Do you have any favorite types of toys for babies?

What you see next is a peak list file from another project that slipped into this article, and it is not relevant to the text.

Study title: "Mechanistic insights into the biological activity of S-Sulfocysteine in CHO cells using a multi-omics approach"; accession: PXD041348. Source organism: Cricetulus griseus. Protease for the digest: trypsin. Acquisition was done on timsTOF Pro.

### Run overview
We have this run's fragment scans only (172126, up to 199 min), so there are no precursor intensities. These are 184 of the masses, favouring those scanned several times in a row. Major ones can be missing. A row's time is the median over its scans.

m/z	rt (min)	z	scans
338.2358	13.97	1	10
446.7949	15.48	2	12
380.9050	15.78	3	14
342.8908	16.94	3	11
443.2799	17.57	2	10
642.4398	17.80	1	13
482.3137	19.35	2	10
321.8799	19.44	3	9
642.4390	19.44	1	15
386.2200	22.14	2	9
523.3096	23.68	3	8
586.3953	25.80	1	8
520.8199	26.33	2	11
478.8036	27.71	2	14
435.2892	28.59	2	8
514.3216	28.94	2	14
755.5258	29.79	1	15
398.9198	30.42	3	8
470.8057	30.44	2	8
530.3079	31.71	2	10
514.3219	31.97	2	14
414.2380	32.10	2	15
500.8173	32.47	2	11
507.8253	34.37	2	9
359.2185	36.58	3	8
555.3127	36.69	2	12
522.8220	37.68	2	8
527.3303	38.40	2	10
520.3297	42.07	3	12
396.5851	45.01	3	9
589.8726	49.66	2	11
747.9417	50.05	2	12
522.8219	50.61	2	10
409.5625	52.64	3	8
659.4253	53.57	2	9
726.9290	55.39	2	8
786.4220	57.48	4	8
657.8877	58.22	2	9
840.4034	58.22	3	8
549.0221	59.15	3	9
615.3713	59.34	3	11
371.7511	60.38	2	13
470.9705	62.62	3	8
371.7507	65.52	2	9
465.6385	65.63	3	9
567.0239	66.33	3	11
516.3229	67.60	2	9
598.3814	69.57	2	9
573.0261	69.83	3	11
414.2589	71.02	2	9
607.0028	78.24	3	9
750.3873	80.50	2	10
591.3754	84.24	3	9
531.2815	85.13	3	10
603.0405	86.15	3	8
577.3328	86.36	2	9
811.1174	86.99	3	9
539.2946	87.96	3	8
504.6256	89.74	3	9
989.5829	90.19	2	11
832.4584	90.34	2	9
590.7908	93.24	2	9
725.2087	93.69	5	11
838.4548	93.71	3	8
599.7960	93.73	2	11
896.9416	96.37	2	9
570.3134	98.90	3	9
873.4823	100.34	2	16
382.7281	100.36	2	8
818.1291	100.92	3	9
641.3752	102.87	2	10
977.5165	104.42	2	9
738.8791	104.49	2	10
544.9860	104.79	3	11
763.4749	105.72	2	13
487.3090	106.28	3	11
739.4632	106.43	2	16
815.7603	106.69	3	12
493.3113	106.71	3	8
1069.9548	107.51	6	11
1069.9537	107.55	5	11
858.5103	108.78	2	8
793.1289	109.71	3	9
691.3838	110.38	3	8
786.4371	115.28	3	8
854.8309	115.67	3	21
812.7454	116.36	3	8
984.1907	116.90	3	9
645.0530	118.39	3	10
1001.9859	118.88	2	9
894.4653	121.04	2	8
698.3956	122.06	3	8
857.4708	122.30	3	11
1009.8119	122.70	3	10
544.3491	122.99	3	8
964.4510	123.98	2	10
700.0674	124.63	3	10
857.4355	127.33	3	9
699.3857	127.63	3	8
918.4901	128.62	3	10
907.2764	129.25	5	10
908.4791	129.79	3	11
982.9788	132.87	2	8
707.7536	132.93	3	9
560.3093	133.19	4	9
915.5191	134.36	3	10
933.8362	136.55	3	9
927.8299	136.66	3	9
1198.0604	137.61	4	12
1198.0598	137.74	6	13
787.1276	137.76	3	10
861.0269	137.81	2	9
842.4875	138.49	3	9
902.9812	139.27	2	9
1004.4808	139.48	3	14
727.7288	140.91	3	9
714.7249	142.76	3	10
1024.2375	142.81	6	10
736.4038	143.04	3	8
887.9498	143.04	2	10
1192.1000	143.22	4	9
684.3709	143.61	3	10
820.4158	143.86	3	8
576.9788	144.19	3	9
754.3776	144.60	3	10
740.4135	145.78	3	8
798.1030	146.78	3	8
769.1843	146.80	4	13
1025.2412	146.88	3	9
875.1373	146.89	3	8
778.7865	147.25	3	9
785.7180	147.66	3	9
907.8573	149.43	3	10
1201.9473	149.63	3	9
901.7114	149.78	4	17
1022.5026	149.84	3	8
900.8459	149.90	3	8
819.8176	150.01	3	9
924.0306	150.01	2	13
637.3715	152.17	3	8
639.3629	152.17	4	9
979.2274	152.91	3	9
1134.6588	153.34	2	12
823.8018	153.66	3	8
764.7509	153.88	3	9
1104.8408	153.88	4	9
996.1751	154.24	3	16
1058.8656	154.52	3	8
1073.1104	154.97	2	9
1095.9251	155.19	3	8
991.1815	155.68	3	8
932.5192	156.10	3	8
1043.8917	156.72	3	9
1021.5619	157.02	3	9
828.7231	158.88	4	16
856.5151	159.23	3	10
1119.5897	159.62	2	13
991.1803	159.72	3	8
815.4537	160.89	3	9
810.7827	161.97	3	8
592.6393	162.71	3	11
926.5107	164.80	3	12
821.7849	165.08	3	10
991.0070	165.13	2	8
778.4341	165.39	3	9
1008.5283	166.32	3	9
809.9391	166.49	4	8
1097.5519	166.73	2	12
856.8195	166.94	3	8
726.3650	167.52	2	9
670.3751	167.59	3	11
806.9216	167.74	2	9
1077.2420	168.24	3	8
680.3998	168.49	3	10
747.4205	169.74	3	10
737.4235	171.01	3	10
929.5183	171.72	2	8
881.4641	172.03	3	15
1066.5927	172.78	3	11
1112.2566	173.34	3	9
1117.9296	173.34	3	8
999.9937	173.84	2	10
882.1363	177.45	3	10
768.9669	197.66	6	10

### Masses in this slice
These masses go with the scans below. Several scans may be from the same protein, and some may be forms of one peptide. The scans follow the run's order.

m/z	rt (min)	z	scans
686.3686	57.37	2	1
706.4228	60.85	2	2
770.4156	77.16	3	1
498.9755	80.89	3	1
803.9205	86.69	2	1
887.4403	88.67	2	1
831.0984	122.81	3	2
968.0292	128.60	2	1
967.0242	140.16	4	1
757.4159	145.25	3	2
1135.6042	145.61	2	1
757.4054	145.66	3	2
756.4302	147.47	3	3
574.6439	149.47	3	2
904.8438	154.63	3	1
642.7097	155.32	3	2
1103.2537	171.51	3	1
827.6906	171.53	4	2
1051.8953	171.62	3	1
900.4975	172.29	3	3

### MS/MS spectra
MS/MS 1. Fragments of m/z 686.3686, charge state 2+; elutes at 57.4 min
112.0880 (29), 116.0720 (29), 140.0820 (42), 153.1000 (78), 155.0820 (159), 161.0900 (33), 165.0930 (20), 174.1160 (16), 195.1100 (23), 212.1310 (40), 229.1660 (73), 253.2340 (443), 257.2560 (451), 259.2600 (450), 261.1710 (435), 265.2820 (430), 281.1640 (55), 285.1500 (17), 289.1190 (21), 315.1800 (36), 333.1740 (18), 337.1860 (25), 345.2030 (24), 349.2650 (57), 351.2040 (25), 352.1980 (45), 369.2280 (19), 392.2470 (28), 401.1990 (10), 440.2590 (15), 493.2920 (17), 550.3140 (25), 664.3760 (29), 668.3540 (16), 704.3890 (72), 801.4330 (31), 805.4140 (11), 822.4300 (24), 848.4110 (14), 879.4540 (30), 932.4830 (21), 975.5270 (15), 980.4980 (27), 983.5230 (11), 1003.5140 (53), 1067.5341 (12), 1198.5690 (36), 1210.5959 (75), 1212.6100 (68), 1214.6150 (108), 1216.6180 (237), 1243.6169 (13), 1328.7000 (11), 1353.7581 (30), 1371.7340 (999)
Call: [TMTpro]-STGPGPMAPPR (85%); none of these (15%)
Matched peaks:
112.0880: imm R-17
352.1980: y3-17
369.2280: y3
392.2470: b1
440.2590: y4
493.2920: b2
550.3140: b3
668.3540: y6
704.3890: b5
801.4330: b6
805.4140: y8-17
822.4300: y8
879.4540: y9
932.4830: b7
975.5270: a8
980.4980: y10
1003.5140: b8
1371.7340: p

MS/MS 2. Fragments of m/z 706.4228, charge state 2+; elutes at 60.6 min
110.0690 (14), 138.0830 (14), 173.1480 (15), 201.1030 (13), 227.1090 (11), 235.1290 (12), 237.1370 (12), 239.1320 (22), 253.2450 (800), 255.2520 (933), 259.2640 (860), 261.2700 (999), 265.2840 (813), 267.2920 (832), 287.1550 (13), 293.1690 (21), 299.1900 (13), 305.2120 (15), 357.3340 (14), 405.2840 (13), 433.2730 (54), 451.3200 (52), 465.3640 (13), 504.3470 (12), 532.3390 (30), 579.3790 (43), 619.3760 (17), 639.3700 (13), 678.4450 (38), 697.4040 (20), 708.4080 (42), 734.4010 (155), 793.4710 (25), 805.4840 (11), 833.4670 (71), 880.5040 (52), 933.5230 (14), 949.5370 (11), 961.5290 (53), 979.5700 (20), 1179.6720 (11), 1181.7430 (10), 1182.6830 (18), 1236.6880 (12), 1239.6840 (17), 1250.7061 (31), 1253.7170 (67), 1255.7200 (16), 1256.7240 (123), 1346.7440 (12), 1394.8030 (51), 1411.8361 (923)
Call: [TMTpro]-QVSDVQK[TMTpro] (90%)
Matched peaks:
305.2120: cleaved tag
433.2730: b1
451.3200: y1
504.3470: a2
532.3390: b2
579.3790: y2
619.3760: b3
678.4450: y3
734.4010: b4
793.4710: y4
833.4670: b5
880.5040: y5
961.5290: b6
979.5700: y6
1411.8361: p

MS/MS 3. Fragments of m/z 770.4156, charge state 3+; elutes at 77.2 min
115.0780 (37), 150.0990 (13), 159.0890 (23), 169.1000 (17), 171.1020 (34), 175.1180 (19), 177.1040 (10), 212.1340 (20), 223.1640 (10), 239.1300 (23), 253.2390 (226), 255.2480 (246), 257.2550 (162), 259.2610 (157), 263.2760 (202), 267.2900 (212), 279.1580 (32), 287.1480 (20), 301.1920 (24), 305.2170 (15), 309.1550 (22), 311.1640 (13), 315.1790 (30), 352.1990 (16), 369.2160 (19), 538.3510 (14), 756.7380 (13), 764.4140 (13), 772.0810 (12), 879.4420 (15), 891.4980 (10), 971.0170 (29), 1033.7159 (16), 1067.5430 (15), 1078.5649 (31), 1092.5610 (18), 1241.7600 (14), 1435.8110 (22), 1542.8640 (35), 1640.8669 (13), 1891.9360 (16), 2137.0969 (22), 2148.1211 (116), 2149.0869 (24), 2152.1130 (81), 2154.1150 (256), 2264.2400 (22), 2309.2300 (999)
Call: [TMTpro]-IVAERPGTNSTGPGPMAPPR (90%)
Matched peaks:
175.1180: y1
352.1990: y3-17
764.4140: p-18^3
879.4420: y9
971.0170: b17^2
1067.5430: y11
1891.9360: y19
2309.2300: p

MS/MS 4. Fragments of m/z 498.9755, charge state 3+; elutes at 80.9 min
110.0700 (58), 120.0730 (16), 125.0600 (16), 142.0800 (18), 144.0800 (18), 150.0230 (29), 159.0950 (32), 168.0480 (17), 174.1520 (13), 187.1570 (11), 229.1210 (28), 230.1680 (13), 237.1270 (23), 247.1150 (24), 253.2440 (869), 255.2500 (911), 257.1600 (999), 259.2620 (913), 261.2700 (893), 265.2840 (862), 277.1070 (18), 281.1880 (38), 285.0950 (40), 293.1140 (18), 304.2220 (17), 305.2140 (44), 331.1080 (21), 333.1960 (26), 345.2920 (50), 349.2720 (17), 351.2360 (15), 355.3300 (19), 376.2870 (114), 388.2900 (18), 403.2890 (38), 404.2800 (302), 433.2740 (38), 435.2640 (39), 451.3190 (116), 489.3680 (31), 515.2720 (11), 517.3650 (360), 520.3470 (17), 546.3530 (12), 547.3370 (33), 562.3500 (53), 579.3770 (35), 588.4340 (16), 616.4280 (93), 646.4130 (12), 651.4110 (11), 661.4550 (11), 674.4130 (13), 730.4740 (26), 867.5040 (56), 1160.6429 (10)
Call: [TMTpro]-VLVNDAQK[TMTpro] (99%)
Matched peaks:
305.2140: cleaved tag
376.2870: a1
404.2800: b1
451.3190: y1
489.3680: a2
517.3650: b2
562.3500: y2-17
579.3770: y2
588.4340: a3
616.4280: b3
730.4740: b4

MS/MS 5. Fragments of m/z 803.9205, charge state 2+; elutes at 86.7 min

The toy industry was built on Toyism. So we, as adults, think that babies need animals and books with fantastical illustrations and teddy bears and jungle themes. That might be interesting to a baby, but it doesn’t actually build lasting neural connections. So that plastic toy my son was playing with, you know, every single day where the the lights are flashing, and the Purple Cows popping out, he is memorizing that sequence of events, he’s memorizing that when he pushes that button, a Purple Cow will pop out, the lights will flash that music will start playing. That neural connection is that he is really interested in understanding cause and effect. So he’s building deep grooves in his brain on those neural connections. Unfortunately, all that neural network is not relevant to real life. So that network doesn’t stay with him past three. For example, what we want to do is take your baby on a house tour, turn on and off all the lights in the house and help them understand real life cause and effect, or have them drop a ball through a tube, or have them hold a heavy and light ball that look identical, but one of them is really heavy, and the other is really light, or pull fabric tissues out of a tissue box and understand how containment really works for an organic way where the child is doing the work, not the toy is entertaining, or doing all the work for the child. That’s the distinction between something that’s healthy, that’s based on neuroscience, that really builds those lasting brain connections, versus something that’s kind of empty calories, more entertainment, more interesting to your baby. Your baby might be captivated, but it’s not actually building that foundation for their brain architecture to be the most it can be. We’ve developed stages, just the essentials for every stage of your child’s development, but we’ve really stripped away what we’ve traditionally thought of as a toy, and built it up based on what neuroscience says is most meaningful for your child to learn at each stage. Then that gives you clues into other items you can pull in from the home. Once you understand what your baby is hungry to learn at that moment, we give you a bunch more ideas of things that you have that aren’t, you know, really toys. Yeah, but there’s so much more that you can do with what you have, as long as you know what your child wants to learn.